Advance estimates for adjusted retail and food service sales in April were $619.9 billion. That’s “virtually unchanged” from March, the Census Bureau reported.
The stagnation comes after retail sales surged in March in the aftermath of fresh stimulus checks from the federal government. The April sales figures dropped the same week as other critical economic data that revealed the U.S. economy is experiencing inflation, shortages and a major slowdown in hiring. Just 266,000 new positions were added to the U.S. economy in April, well below the 1 million jobs predicted by economists.
The retail sales report was also unexpected, as many analysts predicted nearly a 1% increase in sales for the month, The Wall Street Journal reported. Year-over-year retail sales were up 51.2%. Clothing and accessories stores were up 726.8% in April 2021 compared to the same period last year. Retail sales, excluding automobile dealers, gasoline stations and restaurants, were up 28.8% year-over-year, according to calculations by the National Retail Federation.
“Today’s year-over-year numbers are off the charts in some categories, reflecting the disparity between retailers that could remain open a year ago and those that were forced to shut down,” said NRF Chief Economist Jack Kleinhenz. “Consumers may have tapped the brakes slightly in April compared with March, but it was like going from 100 mph to 85 mph compared with last year. The fuel from stimulus checks gave a strong boost to spending in March and the fact that April numbers are very close shows spending is clearly going forward and still strong.”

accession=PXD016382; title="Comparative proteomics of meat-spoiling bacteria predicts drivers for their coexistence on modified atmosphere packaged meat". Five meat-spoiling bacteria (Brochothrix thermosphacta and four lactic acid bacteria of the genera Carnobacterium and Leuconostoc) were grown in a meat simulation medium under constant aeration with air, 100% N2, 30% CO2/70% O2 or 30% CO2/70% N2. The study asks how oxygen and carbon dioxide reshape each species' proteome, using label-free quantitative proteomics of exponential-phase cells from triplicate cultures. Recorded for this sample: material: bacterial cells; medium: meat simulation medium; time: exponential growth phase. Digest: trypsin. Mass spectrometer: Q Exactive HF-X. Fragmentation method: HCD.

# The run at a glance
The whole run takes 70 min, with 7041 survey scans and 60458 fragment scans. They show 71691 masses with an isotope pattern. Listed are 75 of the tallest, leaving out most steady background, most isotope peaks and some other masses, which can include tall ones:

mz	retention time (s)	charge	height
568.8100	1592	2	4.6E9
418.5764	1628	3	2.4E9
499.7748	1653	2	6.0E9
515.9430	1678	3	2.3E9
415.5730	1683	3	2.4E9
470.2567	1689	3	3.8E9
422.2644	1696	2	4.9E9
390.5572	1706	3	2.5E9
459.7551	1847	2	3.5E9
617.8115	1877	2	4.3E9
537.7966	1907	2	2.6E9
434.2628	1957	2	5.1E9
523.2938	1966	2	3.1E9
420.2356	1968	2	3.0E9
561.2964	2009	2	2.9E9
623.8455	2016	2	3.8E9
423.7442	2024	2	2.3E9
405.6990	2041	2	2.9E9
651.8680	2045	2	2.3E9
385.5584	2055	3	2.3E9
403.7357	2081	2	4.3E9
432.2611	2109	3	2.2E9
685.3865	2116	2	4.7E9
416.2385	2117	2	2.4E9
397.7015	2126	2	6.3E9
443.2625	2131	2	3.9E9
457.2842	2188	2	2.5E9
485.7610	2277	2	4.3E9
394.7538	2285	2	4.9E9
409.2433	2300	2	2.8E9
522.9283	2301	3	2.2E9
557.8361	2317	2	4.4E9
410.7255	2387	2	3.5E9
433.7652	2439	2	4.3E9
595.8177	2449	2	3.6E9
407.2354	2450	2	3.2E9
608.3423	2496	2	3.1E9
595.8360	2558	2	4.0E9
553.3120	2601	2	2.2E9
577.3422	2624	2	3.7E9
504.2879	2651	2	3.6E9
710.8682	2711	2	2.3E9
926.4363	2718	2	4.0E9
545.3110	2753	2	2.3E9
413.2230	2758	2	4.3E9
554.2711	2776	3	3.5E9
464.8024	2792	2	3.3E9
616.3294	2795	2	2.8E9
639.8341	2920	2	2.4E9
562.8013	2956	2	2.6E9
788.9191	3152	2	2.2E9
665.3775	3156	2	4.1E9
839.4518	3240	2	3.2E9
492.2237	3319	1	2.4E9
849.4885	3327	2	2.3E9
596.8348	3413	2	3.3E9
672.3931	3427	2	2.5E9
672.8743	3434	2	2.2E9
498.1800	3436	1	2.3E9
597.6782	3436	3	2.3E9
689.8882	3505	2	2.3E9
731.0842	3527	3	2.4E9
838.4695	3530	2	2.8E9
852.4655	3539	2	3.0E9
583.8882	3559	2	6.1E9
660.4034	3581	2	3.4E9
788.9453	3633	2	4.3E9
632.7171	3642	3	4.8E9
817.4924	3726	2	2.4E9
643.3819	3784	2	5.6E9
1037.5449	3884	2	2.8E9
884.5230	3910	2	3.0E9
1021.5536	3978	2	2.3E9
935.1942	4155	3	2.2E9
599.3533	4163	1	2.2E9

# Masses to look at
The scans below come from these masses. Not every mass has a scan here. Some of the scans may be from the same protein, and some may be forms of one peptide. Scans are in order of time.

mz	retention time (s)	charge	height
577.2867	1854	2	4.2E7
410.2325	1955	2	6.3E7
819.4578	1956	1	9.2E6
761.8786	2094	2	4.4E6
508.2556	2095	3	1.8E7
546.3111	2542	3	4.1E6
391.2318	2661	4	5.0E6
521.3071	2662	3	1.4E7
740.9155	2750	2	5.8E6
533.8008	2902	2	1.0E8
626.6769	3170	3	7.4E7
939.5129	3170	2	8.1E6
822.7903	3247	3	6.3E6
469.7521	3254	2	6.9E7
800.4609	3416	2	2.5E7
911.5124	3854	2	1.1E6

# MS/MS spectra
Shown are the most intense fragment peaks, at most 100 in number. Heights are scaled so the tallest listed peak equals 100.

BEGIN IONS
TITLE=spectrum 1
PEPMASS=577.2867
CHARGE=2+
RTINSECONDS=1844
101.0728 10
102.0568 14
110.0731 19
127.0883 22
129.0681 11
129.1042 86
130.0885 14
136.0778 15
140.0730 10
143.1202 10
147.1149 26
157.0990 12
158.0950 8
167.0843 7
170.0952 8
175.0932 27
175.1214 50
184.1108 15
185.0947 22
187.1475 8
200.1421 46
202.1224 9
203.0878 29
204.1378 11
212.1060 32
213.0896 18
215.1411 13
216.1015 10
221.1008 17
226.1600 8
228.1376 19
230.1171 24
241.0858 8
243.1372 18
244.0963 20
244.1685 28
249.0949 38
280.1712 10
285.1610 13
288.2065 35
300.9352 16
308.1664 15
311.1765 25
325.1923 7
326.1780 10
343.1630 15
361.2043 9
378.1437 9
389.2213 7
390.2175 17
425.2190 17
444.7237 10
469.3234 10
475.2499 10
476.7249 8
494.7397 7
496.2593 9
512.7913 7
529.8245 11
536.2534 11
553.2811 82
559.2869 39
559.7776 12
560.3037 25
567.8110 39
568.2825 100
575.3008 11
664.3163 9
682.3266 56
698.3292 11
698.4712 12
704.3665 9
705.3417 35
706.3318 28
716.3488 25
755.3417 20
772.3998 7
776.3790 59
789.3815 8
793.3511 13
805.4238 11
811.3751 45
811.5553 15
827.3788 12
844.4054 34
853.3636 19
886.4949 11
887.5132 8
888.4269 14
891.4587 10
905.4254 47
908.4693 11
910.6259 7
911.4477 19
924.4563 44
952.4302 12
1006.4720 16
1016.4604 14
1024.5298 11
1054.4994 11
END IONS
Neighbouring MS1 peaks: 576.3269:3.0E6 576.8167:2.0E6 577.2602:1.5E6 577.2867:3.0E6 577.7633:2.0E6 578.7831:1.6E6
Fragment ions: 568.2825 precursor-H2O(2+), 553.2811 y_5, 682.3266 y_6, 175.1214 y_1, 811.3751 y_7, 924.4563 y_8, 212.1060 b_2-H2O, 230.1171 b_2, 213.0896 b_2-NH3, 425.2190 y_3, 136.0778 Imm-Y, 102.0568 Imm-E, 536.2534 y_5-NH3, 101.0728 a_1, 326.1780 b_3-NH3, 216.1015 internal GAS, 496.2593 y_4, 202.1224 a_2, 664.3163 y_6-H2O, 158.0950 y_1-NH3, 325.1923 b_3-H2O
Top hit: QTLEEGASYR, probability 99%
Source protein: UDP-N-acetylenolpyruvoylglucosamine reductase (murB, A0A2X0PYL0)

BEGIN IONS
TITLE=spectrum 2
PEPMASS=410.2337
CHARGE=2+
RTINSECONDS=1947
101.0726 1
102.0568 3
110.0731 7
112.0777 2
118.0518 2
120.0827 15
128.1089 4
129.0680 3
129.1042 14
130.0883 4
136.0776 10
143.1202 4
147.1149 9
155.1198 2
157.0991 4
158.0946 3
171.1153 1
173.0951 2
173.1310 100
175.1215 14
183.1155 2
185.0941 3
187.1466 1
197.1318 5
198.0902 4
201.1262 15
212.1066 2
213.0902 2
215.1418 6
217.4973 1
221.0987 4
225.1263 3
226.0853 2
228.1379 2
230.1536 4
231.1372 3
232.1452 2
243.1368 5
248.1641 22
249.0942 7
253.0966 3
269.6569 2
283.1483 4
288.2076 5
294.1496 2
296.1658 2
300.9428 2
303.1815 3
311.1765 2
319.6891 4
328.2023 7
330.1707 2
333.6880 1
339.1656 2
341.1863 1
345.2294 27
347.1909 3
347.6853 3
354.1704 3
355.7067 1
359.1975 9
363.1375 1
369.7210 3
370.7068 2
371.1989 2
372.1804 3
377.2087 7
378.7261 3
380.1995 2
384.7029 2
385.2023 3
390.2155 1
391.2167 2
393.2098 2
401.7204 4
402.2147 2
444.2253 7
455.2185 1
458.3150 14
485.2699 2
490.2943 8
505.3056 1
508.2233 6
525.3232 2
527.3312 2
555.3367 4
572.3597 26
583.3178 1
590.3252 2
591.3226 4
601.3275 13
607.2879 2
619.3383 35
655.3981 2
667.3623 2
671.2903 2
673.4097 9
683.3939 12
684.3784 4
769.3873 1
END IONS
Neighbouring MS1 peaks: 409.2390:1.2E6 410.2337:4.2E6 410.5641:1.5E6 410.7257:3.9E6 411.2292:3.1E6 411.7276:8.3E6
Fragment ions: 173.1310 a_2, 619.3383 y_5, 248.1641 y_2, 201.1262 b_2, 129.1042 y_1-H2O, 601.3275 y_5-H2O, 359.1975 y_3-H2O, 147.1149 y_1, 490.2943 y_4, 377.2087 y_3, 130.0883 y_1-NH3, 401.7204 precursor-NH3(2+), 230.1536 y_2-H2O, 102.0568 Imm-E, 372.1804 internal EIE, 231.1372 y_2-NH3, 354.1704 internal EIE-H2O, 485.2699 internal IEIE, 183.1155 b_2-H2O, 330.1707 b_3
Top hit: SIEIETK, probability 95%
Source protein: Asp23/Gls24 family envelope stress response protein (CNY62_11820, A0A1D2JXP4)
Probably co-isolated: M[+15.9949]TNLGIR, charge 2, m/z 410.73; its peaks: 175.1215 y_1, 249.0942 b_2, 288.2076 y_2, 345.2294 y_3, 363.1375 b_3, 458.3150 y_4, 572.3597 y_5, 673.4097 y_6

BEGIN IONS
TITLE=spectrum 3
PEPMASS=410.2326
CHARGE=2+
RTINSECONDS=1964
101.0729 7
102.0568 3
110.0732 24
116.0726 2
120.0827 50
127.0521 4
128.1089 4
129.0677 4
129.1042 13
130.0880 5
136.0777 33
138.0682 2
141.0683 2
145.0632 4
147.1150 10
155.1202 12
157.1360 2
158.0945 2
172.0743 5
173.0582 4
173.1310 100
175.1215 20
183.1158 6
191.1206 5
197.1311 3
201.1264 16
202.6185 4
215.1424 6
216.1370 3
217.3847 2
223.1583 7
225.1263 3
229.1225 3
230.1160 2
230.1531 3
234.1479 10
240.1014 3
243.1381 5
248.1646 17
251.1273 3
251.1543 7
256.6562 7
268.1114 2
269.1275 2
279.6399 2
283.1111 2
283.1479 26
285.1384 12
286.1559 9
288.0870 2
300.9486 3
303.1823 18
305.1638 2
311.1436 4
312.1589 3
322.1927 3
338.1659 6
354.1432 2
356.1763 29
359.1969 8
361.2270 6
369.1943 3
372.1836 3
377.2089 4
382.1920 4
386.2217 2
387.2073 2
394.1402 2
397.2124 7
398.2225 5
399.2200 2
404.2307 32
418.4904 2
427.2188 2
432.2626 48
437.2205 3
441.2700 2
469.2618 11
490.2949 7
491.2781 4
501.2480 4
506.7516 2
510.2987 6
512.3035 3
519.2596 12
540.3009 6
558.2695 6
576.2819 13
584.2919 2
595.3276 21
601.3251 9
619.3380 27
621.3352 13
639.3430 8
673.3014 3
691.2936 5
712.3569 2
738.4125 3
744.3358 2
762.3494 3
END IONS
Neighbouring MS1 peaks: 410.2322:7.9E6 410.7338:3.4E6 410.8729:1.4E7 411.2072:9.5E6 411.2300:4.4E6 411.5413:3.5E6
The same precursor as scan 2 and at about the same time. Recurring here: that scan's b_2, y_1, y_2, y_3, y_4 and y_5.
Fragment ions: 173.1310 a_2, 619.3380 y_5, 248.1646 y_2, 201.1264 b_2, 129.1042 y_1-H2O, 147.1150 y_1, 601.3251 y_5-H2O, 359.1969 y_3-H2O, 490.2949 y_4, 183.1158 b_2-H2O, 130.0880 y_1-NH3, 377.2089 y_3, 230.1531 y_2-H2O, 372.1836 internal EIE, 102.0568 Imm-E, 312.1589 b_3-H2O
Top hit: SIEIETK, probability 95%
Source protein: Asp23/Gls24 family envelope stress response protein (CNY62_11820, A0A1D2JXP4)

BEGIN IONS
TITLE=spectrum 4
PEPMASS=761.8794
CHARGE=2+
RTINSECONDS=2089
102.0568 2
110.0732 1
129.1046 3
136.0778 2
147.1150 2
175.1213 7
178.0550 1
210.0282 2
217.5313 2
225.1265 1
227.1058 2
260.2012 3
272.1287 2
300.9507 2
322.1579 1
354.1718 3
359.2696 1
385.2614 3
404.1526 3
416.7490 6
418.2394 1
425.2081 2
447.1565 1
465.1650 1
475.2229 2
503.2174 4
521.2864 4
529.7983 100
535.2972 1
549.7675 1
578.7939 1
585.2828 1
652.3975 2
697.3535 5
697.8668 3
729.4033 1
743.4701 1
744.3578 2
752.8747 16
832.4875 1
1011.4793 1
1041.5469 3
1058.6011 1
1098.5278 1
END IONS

However, sales in several retail categories fell slightly from March, including clothing and accessories stores (-5.1%); sporting goods, hobby, musical instrument and book stores (-3.6%); general merchandise stores (-4.9%); and department stores (-1.9%). These categories remained elevated on a year-over-year basis. Motor vehicles and other parts dealers, and food services and drinking places saw sales rise during the month.
The figures come a day after the Centers for Disease Control and Prevention issued a new guidance for people vaccinated against COVID-19. Vaccinated people do not have to wear masks in indoor or outdoor settings, with exceptions for public transit, airplanes and in healthcare settings.
“Consumers are demonstrating that when they feel safe, they are both willing and able to spend and are driving the economy forward,” NRF CEO and President Matthew Shay said in a statement. “The CDC’s updated guidance for fully vaccinated individuals will help further open the economy and get more people back to work. Retailers will continue to follow coronavirus-related laws and regulations governing store operations in each state and we urge lawmakers and government officials to prioritize policies that both encourage work and continued safety.”